To make sure that I was the most effective voice for my people, I earned a Ph.D. in marine policy from the University of Delaware. My doctorate taught me how to examine and understand political documents and figure out how to speak on behalf of my community in a policy arena. Earning my Ph.D. also gave me the essential credentials to make sure I was listened to. In the middle of a meeting, when someone is talking down to the Native fisherman and subsistence users, it helps when the chairman says, “Excuse me, we will have Dr. Garza speak next.” That definitely puts the whole Native group on a higher plane! I often spoke to issues and concerns that other Natives had, but were not comfortable voicing in a large public setting. Their knowledge of sustainability and concern for conservation matched any scientist.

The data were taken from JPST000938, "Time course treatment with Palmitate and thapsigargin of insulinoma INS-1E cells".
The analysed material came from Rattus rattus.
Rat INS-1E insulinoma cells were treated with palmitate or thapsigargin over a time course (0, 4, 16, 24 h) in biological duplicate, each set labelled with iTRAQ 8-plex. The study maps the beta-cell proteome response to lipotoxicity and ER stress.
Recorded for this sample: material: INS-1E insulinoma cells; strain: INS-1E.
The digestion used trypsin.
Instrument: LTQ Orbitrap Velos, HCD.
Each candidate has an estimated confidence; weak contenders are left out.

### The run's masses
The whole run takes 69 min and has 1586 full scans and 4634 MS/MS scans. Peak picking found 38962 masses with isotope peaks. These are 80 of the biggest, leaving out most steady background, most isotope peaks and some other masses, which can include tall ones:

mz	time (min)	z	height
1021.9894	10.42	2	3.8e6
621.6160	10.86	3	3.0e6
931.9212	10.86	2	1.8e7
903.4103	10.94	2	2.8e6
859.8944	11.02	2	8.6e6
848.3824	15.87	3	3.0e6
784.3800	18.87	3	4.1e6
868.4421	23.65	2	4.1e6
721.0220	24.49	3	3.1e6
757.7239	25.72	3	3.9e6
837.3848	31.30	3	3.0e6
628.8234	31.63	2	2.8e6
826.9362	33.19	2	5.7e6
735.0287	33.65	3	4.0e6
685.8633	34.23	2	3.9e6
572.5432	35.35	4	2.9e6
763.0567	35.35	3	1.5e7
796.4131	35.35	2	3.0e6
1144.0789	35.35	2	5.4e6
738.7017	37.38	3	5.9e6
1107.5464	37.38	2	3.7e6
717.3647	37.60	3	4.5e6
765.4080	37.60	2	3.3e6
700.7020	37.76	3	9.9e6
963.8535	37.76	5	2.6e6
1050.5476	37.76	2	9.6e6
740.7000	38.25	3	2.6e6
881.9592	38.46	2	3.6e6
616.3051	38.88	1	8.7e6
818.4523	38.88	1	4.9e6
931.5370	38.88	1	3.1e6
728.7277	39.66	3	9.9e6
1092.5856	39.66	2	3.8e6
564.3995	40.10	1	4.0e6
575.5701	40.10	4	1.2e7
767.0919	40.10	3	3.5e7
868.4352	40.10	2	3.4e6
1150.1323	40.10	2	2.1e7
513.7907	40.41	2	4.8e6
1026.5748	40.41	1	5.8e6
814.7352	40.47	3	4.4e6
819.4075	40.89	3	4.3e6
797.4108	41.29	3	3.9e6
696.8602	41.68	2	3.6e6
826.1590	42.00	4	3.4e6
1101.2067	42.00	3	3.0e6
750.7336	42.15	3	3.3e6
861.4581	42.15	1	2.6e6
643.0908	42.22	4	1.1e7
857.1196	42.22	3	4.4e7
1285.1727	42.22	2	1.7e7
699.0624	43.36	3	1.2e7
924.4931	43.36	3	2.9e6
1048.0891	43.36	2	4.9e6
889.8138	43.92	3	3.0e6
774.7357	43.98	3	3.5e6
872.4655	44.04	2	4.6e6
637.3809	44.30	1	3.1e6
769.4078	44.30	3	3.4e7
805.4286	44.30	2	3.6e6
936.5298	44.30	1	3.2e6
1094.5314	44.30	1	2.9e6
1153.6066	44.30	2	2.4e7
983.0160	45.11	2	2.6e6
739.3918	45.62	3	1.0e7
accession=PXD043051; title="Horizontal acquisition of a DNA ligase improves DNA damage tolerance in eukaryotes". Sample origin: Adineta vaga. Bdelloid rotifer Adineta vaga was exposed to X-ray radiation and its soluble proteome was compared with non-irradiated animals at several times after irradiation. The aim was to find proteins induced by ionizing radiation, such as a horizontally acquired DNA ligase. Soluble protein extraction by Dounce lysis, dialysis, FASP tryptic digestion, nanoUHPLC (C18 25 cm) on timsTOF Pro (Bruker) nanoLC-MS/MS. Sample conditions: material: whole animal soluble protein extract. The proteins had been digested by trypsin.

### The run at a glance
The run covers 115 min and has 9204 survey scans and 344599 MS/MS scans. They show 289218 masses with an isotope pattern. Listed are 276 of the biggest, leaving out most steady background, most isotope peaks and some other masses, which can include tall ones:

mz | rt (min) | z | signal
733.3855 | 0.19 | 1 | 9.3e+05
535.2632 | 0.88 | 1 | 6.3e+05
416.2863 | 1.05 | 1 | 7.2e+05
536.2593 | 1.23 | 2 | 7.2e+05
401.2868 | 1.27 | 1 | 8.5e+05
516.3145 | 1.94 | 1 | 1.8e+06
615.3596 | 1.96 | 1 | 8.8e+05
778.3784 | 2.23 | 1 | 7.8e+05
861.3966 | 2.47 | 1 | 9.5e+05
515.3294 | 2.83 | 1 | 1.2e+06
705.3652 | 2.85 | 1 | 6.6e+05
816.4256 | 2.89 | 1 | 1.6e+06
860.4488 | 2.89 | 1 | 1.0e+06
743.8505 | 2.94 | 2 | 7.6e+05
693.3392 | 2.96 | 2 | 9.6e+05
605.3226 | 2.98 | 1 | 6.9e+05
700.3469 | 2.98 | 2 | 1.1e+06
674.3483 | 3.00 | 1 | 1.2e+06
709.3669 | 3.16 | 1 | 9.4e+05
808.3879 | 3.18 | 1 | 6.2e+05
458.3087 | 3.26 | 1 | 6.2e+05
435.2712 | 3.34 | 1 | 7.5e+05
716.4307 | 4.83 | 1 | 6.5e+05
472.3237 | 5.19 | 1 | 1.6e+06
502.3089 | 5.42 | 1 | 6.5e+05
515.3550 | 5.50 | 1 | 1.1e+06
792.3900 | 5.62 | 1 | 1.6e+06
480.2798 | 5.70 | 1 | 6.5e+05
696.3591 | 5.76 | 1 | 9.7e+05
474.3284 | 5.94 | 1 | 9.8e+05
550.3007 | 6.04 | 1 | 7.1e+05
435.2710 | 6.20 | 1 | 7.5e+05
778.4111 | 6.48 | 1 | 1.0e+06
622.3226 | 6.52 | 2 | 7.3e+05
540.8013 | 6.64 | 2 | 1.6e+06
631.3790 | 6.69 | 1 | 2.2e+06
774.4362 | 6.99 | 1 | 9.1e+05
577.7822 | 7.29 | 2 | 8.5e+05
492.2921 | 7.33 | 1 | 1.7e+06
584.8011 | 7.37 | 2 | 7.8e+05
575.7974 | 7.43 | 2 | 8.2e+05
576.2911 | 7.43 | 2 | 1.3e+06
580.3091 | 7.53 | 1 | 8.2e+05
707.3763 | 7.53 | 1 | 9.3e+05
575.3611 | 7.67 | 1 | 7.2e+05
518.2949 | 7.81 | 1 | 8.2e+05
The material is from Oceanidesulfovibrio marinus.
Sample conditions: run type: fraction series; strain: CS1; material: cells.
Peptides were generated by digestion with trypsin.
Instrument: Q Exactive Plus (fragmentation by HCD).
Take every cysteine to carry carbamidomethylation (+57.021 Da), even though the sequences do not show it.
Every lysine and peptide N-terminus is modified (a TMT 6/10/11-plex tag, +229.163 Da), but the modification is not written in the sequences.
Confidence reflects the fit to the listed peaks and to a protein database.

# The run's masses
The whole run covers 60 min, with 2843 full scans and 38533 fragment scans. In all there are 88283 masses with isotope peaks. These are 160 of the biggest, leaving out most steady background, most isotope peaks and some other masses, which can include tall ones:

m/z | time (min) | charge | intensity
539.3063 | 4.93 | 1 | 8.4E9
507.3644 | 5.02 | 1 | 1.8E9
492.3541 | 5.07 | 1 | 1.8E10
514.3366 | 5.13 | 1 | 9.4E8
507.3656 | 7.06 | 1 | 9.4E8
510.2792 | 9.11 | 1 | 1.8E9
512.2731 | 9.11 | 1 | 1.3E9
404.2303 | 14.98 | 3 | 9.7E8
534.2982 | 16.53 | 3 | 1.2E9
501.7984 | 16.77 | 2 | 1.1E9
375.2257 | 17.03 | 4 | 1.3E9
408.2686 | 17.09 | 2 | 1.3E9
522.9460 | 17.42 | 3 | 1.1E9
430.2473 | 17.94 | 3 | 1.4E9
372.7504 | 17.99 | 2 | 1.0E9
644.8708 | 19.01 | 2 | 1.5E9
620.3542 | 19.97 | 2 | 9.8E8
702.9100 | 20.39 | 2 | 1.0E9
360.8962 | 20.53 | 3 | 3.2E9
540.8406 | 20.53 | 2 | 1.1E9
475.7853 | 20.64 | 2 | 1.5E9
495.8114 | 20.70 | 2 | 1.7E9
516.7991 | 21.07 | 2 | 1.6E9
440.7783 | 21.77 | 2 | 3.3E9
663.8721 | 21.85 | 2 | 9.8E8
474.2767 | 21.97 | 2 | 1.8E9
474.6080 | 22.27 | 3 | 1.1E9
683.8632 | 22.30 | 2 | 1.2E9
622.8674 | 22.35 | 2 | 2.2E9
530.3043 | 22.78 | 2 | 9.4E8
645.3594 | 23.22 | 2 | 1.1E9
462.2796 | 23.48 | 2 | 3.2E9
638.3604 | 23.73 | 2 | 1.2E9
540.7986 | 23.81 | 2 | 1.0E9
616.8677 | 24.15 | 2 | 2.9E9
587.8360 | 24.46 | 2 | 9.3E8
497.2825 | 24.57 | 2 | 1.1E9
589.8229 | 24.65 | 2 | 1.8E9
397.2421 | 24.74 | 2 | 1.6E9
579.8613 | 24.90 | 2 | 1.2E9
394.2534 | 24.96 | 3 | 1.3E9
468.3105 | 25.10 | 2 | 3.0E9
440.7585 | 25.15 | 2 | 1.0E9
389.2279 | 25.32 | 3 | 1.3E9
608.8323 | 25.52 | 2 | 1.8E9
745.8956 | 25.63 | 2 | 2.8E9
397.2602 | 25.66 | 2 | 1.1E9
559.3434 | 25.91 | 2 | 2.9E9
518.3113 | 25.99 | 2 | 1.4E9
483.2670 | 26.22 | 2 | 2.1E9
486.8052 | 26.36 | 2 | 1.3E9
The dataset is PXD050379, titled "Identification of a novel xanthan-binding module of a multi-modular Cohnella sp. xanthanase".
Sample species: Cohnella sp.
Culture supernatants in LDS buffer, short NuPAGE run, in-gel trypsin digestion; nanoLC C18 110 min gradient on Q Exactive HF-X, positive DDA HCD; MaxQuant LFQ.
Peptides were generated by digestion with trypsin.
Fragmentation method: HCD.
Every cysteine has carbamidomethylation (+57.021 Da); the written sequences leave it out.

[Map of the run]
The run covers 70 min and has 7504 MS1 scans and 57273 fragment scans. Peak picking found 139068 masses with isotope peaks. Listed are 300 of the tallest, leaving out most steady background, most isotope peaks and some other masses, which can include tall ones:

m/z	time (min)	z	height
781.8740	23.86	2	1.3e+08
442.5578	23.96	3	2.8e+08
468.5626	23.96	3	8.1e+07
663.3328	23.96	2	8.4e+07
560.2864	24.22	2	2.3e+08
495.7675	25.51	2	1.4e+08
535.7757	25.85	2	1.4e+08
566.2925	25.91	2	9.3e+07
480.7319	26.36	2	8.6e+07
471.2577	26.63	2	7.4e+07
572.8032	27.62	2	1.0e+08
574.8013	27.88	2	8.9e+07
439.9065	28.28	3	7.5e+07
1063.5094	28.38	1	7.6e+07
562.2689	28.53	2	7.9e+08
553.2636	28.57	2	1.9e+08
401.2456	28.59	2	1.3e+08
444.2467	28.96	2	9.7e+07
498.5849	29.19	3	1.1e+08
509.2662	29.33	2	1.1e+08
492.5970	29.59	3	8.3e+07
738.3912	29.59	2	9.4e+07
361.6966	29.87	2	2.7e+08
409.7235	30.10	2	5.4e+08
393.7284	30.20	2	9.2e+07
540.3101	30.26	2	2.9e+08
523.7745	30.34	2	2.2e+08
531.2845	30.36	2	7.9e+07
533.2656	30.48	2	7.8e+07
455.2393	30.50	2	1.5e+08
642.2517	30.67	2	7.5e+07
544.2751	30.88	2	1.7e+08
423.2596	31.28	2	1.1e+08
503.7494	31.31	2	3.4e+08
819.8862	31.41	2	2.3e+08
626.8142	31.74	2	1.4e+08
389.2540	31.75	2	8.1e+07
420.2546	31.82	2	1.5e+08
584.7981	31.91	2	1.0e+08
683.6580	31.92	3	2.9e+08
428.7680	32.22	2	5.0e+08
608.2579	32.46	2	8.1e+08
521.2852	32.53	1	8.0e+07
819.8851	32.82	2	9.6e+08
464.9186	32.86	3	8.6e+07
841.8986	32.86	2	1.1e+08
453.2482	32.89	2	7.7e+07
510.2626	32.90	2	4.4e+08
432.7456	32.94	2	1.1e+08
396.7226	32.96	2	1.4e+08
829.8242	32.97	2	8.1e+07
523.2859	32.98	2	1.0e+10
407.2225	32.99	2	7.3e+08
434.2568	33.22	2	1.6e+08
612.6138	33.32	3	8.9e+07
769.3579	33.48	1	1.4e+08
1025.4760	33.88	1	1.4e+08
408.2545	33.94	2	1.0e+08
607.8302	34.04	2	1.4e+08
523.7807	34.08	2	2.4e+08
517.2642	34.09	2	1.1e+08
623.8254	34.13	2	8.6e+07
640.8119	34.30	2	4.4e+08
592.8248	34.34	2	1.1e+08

As I became increasingly involved in making sure Native Alaskan’s needs were met in the setting of marine policy, I spent more and more time inside at meetings! Pretty soon, teaching about Native food gathering and outdoor survival skills felt like a breath of fresh air—literally! Although I grew up harvesting seaweed, as a child I didn’t realize that there was science involved. But to gather food on the beach, you are a botanist, a biologist, and a climatologist all in one because you have to be able to correctly identify the plants and animals you are collecting, you need to know how to read the tides, understand the seasons, and study the clouds to learn about the weather conditions. This “traditional ecological knowledge” is science that has been passed down through generations of Alaska Natives. In this part of my career, I used my traditional science along with the science I learned in the university to protect, and support my community. I still continued to learn from the many Native hunters and fishermen who have decades of experience of the local ecology and biology, as well as generational knowledge from their fathers and forefathers.